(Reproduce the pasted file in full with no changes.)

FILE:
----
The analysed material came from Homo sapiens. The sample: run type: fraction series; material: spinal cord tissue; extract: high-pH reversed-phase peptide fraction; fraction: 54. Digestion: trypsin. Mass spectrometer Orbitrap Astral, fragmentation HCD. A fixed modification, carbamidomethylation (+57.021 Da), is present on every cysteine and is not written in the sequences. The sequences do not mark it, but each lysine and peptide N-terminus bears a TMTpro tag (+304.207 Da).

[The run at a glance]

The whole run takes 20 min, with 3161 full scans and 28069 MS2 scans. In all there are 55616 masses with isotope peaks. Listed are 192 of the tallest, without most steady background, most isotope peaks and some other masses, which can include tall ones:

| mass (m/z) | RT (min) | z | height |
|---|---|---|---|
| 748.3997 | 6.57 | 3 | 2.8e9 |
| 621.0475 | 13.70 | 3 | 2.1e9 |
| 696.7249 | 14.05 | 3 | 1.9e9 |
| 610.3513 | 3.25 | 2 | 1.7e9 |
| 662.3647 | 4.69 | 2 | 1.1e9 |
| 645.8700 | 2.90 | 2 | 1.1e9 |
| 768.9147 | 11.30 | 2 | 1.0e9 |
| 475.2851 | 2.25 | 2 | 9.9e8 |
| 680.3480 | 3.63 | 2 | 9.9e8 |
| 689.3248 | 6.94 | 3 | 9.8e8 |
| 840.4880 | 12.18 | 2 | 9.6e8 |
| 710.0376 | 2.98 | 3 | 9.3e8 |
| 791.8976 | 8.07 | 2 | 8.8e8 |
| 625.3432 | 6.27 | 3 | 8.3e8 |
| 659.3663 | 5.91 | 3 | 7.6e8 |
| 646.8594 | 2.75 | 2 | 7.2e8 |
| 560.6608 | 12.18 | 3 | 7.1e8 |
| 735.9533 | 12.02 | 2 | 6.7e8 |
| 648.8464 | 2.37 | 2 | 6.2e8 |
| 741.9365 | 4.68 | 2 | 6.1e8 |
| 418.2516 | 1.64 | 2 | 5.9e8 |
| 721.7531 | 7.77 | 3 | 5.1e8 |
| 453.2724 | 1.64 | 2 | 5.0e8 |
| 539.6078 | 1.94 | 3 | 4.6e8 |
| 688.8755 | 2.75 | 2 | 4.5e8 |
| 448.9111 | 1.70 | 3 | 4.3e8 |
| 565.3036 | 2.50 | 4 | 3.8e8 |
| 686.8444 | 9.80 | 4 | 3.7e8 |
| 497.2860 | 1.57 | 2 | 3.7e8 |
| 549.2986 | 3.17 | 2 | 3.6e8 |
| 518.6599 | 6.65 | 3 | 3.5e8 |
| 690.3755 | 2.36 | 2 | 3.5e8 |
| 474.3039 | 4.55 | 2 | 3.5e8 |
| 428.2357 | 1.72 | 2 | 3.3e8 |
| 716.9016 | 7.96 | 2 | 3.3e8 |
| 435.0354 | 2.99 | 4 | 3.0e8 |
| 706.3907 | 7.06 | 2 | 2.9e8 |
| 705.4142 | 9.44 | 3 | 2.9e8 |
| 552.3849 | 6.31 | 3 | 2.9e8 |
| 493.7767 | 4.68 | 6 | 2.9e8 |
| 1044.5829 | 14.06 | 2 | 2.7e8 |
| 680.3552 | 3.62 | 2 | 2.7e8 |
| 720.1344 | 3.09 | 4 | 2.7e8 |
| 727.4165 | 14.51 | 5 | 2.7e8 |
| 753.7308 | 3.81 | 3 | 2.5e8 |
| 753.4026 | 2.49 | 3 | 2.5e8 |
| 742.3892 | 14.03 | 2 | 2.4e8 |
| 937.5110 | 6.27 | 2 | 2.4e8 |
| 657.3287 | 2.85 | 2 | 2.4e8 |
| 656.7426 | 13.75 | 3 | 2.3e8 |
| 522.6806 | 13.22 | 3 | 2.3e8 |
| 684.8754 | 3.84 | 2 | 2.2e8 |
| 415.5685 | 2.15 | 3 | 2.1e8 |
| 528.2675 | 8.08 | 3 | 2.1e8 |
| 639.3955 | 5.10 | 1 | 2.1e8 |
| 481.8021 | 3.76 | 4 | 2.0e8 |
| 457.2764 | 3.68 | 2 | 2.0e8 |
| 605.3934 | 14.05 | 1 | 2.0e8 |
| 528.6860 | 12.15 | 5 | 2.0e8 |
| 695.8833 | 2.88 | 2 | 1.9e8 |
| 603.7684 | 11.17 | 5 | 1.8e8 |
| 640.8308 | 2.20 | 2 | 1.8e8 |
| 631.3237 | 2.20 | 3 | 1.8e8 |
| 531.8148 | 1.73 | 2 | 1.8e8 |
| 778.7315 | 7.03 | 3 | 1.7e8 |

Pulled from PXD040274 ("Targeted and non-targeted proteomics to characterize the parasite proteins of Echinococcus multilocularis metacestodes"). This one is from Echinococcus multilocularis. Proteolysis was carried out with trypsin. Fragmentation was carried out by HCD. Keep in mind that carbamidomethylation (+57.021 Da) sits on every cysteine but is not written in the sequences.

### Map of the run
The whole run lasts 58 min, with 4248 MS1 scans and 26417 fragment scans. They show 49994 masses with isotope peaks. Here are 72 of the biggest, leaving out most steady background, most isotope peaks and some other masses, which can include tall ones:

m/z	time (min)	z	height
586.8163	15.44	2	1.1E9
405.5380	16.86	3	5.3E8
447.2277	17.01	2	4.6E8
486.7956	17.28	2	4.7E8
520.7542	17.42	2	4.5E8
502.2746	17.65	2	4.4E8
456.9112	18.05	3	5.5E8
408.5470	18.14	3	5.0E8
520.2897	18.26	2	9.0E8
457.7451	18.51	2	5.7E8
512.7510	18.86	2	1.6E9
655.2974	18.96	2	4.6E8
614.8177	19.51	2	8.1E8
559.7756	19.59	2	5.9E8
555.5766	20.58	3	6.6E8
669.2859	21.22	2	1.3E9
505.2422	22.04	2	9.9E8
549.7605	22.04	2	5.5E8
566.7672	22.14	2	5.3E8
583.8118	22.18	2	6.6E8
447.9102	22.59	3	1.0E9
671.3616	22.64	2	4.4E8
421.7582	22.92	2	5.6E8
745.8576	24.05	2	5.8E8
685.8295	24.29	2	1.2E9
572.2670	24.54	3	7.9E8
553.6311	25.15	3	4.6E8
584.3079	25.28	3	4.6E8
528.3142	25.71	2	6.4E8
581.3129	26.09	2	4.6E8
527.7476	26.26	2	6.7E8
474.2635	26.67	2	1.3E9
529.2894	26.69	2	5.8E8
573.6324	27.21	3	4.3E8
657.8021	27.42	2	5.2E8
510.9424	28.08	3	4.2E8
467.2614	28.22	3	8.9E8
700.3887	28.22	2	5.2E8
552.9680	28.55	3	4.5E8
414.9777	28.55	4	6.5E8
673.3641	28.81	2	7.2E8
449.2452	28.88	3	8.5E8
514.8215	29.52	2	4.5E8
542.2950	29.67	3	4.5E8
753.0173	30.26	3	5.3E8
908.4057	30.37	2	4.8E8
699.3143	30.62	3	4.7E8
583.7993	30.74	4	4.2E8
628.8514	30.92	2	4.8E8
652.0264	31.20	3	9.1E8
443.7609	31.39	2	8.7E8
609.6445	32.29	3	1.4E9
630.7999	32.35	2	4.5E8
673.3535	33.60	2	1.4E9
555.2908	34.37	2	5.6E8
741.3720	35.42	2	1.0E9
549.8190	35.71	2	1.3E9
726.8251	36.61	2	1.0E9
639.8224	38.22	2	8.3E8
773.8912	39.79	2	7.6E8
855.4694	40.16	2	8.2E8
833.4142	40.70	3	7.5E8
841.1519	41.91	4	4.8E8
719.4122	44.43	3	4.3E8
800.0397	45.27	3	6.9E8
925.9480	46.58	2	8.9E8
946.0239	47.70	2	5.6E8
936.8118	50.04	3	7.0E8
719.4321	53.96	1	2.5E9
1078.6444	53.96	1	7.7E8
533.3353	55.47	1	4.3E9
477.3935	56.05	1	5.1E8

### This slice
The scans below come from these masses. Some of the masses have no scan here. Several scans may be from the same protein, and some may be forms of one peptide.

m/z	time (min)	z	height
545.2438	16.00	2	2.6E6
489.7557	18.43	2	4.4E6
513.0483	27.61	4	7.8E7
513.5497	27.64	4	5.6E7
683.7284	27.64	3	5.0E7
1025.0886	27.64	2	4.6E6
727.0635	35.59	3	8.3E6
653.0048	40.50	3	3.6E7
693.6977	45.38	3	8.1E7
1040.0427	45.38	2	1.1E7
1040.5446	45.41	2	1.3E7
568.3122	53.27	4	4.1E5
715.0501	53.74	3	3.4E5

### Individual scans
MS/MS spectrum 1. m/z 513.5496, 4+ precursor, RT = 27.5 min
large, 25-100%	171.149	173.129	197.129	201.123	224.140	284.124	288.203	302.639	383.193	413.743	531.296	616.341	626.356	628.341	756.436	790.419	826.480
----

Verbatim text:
The analysed material came from Homo sapiens. The sample: run type: fraction series; material: spinal cord tissue; extract: high-pH reversed-phase peptide fraction; fraction: 54. Digestion: trypsin. Mass spectrometer Orbitrap Astral, fragmentation HCD. A fixed modification, carbamidomethylation (+57.021 Da), is present on every cysteine and is not written in the sequences. The sequences do not mark it, but each lysine and peptide N-terminus bears a TMTpro tag (+304.207 Da).

[The run at a glance]

The whole run takes 20 min, with 3161 full scans and 28069 MS2 scans. In all there are 55616 masses with isotope peaks. Listed are 192 of the tallest, without most steady background, most isotope peaks and some other masses, which can include tall ones:

| mass (m/z) | RT (min) | z | height |
|---|---|---|---|
| 748.3997 | 6.57 | 3 | 2.8e9 |
| 621.0475 | 13.70 | 3 | 2.1e9 |
| 696.7249 | 14.05 | 3 | 1.9e9 |
| 610.3513 | 3.25 | 2 | 1.7e9 |
| 662.3647 | 4.69 | 2 | 1.1e9 |
| 645.8700 | 2.90 | 2 | 1.1e9 |
| 768.9147 | 11.30 | 2 | 1.0e9 |
| 475.2851 | 2.25 | 2 | 9.9e8 |
| 680.3480 | 3.63 | 2 | 9.9e8 |
| 689.3248 | 6.94 | 3 | 9.8e8 |
| 840.4880 | 12.18 | 2 | 9.6e8 |
| 710.0376 | 2.98 | 3 | 9.3e8 |
| 791.8976 | 8.07 | 2 | 8.8e8 |
| 625.3432 | 6.27 | 3 | 8.3e8 |
| 659.3663 | 5.91 | 3 | 7.6e8 |
| 646.8594 | 2.75 | 2 | 7.2e8 |
| 560.6608 | 12.18 | 3 | 7.1e8 |
| 735.9533 | 12.02 | 2 | 6.7e8 |
| 648.8464 | 2.37 | 2 | 6.2e8 |
| 741.9365 | 4.68 | 2 | 6.1e8 |
| 418.2516 | 1.64 | 2 | 5.9e8 |
| 721.7531 | 7.77 | 3 | 5.1e8 |
| 453.2724 | 1.64 | 2 | 5.0e8 |
| 539.6078 | 1.94 | 3 | 4.6e8 |
| 688.8755 | 2.75 | 2 | 4.5e8 |
| 448.9111 | 1.70 | 3 | 4.3e8 |
| 565.3036 | 2.50 | 4 | 3.8e8 |
| 686.8444 | 9.80 | 4 | 3.7e8 |
| 497.2860 | 1.57 | 2 | 3.7e8 |
| 549.2986 | 3.17 | 2 | 3.6e8 |
| 518.6599 | 6.65 | 3 | 3.5e8 |
| 690.3755 | 2.36 | 2 | 3.5e8 |
| 474.3039 | 4.55 | 2 | 3.5e8 |
| 428.2357 | 1.72 | 2 | 3.3e8 |
| 716.9016 | 7.96 | 2 | 3.3e8 |
| 435.0354 | 2.99 | 4 | 3.0e8 |
| 706.3907 | 7.06 | 2 | 2.9e8 |
| 705.4142 | 9.44 | 3 | 2.9e8 |
| 552.3849 | 6.31 | 3 | 2.9e8 |
| 493.7767 | 4.68 | 6 | 2.9e8 |
| 1044.5829 | 14.06 | 2 | 2.7e8 |
| 680.3552 | 3.62 | 2 | 2.7e8 |
| 720.1344 | 3.09 | 4 | 2.7e8 |
| 727.4165 | 14.51 | 5 | 2.7e8 |
| 753.7308 | 3.81 | 3 | 2.5e8 |
| 753.4026 | 2.49 | 3 | 2.5e8 |
| 742.3892 | 14.03 | 2 | 2.4e8 |
| 937.5110 | 6.27 | 2 | 2.4e8 |
| 657.3287 | 2.85 | 2 | 2.4e8 |
| 656.7426 | 13.75 | 3 | 2.3e8 |
| 522.6806 | 13.22 | 3 | 2.3e8 |
| 684.8754 | 3.84 | 2 | 2.2e8 |
| 415.5685 | 2.15 | 3 | 2.1e8 |
| 528.2675 | 8.08 | 3 | 2.1e8 |
| 639.3955 | 5.10 | 1 | 2.1e8 |
| 481.8021 | 3.76 | 4 | 2.0e8 |
| 457.2764 | 3.68 | 2 | 2.0e8 |
| 605.3934 | 14.05 | 1 | 2.0e8 |
| 528.6860 | 12.15 | 5 | 2.0e8 |
| 695.8833 | 2.88 | 2 | 1.9e8 |
| 603.7684 | 11.17 | 5 | 1.8e8 |
| 640.8308 | 2.20 | 2 | 1.8e8 |
| 631.3237 | 2.20 | 3 | 1.8e8 |
| 531.8148 | 1.73 | 2 | 1.8e8 |
| 778.7315 | 7.03 | 3 | 1.7e8 |

Pulled from PXD040274 ("Targeted and non-targeted proteomics to characterize the parasite proteins of Echinococcus multilocularis metacestodes"). This one is from Echinococcus multilocularis. Proteolysis was carried out with trypsin. Fragmentation was carried out by HCD. Keep in mind that carbamidomethylation (+57.021 Da) sits on every cysteine but is not written in the sequences.

### Map of the run
The whole run lasts 58 min, with 4248 MS1 scans and 26417 fragment scans. They show 49994 masses with isotope peaks. Here are 72 of the biggest, leaving out most steady background, most isotope peaks and some other masses, which can include tall ones:

m/z	time (min)	z	height
586.8163	15.44	2	1.1E9
405.5380	16.86	3	5.3E8
447.2277	17.01	2	4.6E8
486.7956	17.28	2	4.7E8
520.7542	17.42	2	4.5E8
502.2746	17.65	2	4.4E8
456.9112	18.05	3	5.5E8
408.5470	18.14	3	5.0E8
520.2897	18.26	2	9.0E8
457.7451	18.51	2	5.7E8
512.7510	18.86	2	1.6E9
655.2974	18.96	2	4.6E8
614.8177	19.51	2	8.1E8
559.7756	19.59	2	5.9E8
555.5766	20.58	3	6.6E8
669.2859	21.22	2	1.3E9
505.2422	22.04	2	9.9E8
549.7605	22.04	2	5.5E8
566.7672	22.14	2	5.3E8
583.8118	22.18	2	6.6E8
447.9102	22.59	3	1.0E9
671.3616	22.64	2	4.4E8
421.7582	22.92	2	5.6E8
745.8576	24.05	2	5.8E8
685.8295	24.29	2	1.2E9
572.2670	24.54	3	7.9E8
553.6311	25.15	3	4.6E8
584.3079	25.28	3	4.6E8
528.3142	25.71	2	6.4E8
581.3129	26.09	2	4.6E8
527.7476	26.26	2	6.7E8
474.2635	26.67	2	1.3E9
529.2894	26.69	2	5.8E8
573.6324	27.21	3	4.3E8
657.8021	27.42	2	5.2E8
510.9424	28.08	3	4.2E8
467.2614	28.22	3	8.9E8
700.3887	28.22	2	5.2E8
552.9680	28.55	3	4.5E8
414.9777	28.55	4	6.5E8
673.3641	28.81	2	7.2E8
449.2452	28.88	3	8.5E8
514.8215	29.52	2	4.5E8
542.2950	29.67	3	4.5E8
753.0173	30.26	3	5.3E8
908.4057	30.37	2	4.8E8
699.3143	30.62	3	4.7E8
583.7993	30.74	4	4.2E8
628.8514	30.92	2	4.8E8
652.0264	31.20	3	9.1E8
443.7609	31.39	2	8.7E8
609.6445	32.29	3	1.4E9
630.7999	32.35	2	4.5E8
673.3535	33.60	2	1.4E9
555.2908	34.37	2	5.6E8
741.3720	35.42	2	1.0E9
549.8190	35.71	2	1.3E9
726.8251	36.61	2	1.0E9
639.8224	38.22	2	8.3E8
773.8912	39.79	2	7.6E8
855.4694	40.16	2	8.2E8
833.4142	40.70	3	7.5E8
841.1519	41.91	4	4.8E8
719.4122	44.43	3	4.3E8
800.0397	45.27	3	6.9E8
925.9480	46.58	2	8.9E8
946.0239	47.70	2	5.6E8
936.8118	50.04	3	7.0E8
719.4321	53.96	1	2.5E9
1078.6444	53.96	1	7.7E8
533.3353	55.47	1	4.3E9
477.3935	56.05	1	5.1E8

### This slice
The scans below come from these masses. Some of the masses have no scan here. Several scans may be from the same protein, and some may be forms of one peptide.

m/z	time (min)	z	height
545.2438	16.00	2	2.6E6
489.7557	18.43	2	4.4E6
513.0483	27.61	4	7.8E7
513.5497	27.64	4	5.6E7
683.7284	27.64	3	5.0E7
1025.0886	27.64	2	4.6E6
727.0635	35.59	3	8.3E6
653.0048	40.50	3	3.6E7
693.6977	45.38	3	8.1E7
1040.0427	45.38	2	1.1E7
1040.5446	45.41	2	1.3E7
568.3122	53.27	4	4.1E5
715.0501	53.74	3	3.4E5

### Individual scans
MS/MS spectrum 1. m/z 513.5496, 4+ precursor, RT = 27.5 min
large, 25-100%	171.149	173.129	197.129	201.123	224.140	284.124	288.203	302.639	383.193	413.743	531.296	616.341	626.356	628.341	756.436	790.419	826.480